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Kerry Pushes Back Against Israeli Criticism of Iran Nuclear Talks


U.S. Secretary of State John Kerry (L) reaches out to shake hands with UAE Foreign Minister Abdullah bin Zayed Al Nahyan at the foreign ministry in Abu Dhabi, Nov. 11, 2013.

U.S. Secretary of State John Kerry (L) reaches out to shake hands with UAE Foreign Minister Abdullah bin Zayed Al Nahyan at the foreign ministry in Abu Dhabi, Nov. 11, 2013.

U.S. Secretary of State John Kerry is pushing back against Israeli criticism of a still-developing deal to limit Iran's nuclear program, saying the international community is not giving up anything by talking to Tehran's new leaders.

Kerry met Monday in Abu Dhabi with Emirate leaders, saying there is no race "to complete just any agreement" limiting Iran's nuclear program in exchange for easing some sanctions. He also said the inability to conclude such a deal in Geneva this past weekend shows there is more work to do.

Israeli Prime Minister Benjamin Netanyahu told his Cabinet Sunday the apparent deal is "bad and dangerous" because it lowers the pressure of sanctions while allowing Iran to retain both its capability to enrich uranium and its pursuit of a plutonium reactor.

Speaking Monday to reporters in Abu Dhabi, Kerry said Netanyahu's criticism is premature. "I believe the prime minister needs to recognize that no agreement has been reached about the endgame here. That's the subject of the negotiation."

Kerry said sanctions were put in place to bring about negotiations. So it would be irresponsible to "the concept of diplomacy as well as the potential of any future use of force" if the United States ignored a chance to reach a responsible, verifiable deal to prevent Iran from developing atomic weapons.

"The first order of business of any superpower is to exercise its power thoughtfully and respectfully. And if we had to turn to a military option because we are left no other option, we must show the world we have exhausted every possible remedy and opportunity," said Kerry.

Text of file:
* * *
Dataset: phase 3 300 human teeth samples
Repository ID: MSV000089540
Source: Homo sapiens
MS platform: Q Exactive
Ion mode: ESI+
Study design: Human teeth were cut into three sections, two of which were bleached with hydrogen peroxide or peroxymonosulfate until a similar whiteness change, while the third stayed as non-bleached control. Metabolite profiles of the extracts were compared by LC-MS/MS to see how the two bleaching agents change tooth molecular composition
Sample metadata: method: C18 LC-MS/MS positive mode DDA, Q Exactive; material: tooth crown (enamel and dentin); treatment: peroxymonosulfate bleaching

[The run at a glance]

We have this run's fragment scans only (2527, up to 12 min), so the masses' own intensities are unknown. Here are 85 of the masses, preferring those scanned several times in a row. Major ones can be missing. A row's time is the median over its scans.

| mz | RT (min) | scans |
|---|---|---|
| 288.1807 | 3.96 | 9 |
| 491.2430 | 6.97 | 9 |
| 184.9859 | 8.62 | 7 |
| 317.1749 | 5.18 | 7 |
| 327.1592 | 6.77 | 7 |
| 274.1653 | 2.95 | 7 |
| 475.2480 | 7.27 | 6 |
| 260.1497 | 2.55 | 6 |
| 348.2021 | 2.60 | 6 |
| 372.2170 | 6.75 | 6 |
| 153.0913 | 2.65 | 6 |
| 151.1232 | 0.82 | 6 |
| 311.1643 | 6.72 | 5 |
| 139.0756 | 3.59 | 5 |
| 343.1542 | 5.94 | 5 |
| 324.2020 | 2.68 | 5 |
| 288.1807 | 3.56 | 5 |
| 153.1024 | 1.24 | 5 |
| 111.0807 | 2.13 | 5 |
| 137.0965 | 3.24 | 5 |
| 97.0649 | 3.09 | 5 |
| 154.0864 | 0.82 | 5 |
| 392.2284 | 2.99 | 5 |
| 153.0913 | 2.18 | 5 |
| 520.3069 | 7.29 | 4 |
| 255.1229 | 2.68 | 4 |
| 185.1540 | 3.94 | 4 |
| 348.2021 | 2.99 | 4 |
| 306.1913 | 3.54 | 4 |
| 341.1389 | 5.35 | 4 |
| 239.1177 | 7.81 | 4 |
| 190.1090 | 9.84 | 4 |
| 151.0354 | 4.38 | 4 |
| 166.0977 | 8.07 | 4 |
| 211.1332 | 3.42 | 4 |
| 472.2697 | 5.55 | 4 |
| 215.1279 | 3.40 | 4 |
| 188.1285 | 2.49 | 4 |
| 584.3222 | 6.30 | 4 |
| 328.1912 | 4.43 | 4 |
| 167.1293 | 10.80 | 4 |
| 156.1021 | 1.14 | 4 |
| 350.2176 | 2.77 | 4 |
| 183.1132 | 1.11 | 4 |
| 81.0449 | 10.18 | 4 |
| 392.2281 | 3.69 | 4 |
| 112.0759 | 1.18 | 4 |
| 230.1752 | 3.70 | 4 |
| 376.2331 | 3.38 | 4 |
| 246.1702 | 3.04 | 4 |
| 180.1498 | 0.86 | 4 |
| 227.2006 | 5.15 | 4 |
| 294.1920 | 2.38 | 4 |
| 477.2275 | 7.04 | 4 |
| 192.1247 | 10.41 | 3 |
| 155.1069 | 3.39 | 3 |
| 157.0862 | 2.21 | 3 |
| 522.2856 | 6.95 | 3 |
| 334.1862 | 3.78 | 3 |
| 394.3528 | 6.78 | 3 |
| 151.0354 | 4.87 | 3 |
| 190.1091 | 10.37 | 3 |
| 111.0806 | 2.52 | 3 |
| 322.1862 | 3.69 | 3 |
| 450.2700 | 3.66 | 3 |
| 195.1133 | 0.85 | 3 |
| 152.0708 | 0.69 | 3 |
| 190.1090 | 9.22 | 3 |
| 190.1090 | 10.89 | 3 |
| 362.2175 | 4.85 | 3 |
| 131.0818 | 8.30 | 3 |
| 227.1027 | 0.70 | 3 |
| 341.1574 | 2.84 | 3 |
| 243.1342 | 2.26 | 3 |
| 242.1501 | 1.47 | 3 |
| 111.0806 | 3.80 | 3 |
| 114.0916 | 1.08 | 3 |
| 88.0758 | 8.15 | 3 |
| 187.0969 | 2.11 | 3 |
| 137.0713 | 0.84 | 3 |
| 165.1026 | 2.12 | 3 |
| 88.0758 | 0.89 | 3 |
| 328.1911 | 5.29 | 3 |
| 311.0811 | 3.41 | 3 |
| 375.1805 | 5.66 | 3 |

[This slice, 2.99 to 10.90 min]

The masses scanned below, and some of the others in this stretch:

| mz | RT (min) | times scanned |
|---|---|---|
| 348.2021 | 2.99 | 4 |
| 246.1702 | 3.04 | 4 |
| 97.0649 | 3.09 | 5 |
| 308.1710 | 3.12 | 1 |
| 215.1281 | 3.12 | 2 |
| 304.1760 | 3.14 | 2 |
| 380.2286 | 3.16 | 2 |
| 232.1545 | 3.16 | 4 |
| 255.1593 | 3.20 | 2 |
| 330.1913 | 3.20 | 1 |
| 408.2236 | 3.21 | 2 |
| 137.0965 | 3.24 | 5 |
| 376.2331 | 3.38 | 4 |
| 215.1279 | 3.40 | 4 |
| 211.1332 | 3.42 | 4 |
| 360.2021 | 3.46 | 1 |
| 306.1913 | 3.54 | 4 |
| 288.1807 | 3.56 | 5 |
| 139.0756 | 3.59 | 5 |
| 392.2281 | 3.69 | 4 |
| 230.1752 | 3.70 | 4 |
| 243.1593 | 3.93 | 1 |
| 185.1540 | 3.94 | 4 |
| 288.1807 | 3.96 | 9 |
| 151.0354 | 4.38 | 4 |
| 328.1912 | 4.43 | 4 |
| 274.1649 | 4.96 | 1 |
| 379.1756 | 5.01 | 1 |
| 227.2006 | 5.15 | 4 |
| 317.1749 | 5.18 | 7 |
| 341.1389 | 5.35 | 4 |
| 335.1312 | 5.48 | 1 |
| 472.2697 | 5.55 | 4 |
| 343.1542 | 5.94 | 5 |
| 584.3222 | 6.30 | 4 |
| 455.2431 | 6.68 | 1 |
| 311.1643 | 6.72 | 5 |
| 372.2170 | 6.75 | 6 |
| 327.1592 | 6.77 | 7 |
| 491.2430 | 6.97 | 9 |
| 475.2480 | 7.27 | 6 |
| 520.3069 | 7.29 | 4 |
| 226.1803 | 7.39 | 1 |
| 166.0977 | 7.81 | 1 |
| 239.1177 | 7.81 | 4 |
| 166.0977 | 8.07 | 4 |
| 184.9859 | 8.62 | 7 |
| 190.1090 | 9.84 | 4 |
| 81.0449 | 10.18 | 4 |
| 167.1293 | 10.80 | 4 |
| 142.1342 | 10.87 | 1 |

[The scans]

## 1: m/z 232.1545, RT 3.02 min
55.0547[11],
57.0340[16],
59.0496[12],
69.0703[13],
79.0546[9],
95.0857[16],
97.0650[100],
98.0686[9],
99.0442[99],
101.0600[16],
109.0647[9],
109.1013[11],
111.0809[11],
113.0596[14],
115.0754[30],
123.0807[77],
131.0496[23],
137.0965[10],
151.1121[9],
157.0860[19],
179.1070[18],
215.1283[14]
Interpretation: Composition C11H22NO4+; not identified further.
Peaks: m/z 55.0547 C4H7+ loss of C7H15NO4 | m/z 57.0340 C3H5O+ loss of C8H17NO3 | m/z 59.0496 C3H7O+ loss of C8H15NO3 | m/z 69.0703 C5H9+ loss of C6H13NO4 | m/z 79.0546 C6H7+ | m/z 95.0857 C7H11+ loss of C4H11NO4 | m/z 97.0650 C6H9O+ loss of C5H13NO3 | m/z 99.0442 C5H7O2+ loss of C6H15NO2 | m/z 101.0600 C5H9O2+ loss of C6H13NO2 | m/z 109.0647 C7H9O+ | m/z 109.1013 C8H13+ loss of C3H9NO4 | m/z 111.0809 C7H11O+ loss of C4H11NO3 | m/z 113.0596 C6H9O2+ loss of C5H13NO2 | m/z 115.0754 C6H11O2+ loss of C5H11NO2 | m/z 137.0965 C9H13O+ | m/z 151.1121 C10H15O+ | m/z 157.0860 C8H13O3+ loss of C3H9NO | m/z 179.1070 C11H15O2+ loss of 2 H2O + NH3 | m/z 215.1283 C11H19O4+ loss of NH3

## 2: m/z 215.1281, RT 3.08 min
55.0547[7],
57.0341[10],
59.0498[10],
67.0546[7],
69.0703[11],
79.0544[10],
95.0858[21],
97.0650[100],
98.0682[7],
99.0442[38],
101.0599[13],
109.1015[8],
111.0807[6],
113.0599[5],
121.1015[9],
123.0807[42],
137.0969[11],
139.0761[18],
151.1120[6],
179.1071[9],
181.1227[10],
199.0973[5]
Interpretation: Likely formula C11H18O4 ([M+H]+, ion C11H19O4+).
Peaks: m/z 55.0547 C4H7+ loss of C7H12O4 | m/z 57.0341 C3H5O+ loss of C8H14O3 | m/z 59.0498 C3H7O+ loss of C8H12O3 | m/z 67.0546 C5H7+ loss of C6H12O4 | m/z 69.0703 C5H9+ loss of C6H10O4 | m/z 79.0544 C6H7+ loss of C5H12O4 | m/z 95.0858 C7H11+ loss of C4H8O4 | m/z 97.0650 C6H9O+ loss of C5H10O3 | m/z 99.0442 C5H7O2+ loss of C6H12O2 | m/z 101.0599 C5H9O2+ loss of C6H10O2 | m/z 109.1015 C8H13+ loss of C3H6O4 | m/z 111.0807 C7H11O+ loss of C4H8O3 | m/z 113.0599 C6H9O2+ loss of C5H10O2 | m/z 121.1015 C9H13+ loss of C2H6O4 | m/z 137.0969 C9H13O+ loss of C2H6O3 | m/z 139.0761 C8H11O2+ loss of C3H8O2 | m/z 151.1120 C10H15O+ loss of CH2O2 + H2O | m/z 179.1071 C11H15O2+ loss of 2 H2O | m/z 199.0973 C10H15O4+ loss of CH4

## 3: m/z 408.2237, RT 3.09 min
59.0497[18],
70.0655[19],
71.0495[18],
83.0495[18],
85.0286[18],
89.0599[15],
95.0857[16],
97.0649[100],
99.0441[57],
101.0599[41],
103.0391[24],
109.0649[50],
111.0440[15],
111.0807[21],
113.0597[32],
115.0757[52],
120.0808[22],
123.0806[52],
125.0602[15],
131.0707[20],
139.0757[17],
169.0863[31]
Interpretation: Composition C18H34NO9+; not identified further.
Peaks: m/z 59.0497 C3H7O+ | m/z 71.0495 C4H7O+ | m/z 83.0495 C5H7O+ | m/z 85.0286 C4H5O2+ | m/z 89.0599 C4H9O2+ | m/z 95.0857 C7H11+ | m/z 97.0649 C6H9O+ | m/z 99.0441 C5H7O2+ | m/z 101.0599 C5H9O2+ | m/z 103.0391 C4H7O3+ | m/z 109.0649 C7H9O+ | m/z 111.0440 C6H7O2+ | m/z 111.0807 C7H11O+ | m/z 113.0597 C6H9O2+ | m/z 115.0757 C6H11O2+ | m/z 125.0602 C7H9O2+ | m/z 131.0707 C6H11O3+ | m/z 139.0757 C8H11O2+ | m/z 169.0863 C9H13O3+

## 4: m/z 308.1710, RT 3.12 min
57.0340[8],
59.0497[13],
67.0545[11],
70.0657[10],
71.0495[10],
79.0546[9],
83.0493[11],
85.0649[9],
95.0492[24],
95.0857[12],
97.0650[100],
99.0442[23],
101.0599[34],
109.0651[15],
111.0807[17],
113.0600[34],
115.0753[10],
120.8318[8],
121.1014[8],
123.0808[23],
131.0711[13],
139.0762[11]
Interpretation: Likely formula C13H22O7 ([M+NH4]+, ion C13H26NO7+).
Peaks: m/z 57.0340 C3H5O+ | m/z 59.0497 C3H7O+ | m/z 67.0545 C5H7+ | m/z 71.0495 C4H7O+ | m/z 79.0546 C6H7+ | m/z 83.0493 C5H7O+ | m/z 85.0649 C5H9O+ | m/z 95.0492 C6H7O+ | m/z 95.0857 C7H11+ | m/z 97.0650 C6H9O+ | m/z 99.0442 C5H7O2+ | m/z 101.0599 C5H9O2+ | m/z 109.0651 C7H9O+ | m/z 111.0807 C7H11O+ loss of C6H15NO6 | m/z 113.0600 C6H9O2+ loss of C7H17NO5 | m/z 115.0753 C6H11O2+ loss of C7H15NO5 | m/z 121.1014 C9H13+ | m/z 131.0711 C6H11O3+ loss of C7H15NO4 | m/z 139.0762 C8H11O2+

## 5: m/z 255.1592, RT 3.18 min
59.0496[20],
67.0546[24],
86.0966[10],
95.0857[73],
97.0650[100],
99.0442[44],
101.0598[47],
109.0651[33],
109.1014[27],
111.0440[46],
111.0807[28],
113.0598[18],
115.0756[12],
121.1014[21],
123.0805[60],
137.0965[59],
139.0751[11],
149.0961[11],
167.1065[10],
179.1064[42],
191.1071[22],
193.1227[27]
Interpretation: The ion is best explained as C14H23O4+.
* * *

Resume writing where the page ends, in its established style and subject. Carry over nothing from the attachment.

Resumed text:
Israel has long threatened to strike Iran militarily to prevent it from developing an atomic bomb, and Kerry said Washington remains committed to Israeli security.

Iran says it has no intention of developing nuclear weapons. But parts of its program go beyond what experts say is needed for atomic research and to generate electricity.

Netanyahu said he has discussed the plan with U.S. President Barack Obama, Russian President Vladimir Putin, French President Francois Hollande, German Chancellor Angela Merkel, and British Prime Minister David Cameron asking them all: "Why the haste?" He said they should wait and "consider the matter seriously."

Kerry said the question is, "What would would happen without this diplomatic path? Obviously Iran will continue to ramp up enrichment activities and advance on the plutonium track while we would risk losing the international coalition that has been built up to keep Iran isolated."

Kerry spoke following talks with United Arab Emirates Foreign Minister Abdullah bin Zayed. The UAE along with Saudi Arabia and their Gulf Coast allies have expressed concerns about Iran's nuclear ambitions, but bin Zayed Monday backed the Geneva talks.

The foreign minister said this is no doubt a difficult period, but political and diplomatic discussions are the best outcome for the Iranian issue. He said it is the hope of the United Arab Emirates that Tehran sees it has no option but to be clear and transparent about its nuclear program.

Kerry says these talks are meant to test "whether or not Iran is prepared to do what is necessary to prove that its program can only be a peaceful program."

International mediators plan to continue negotiations next week in Geneva.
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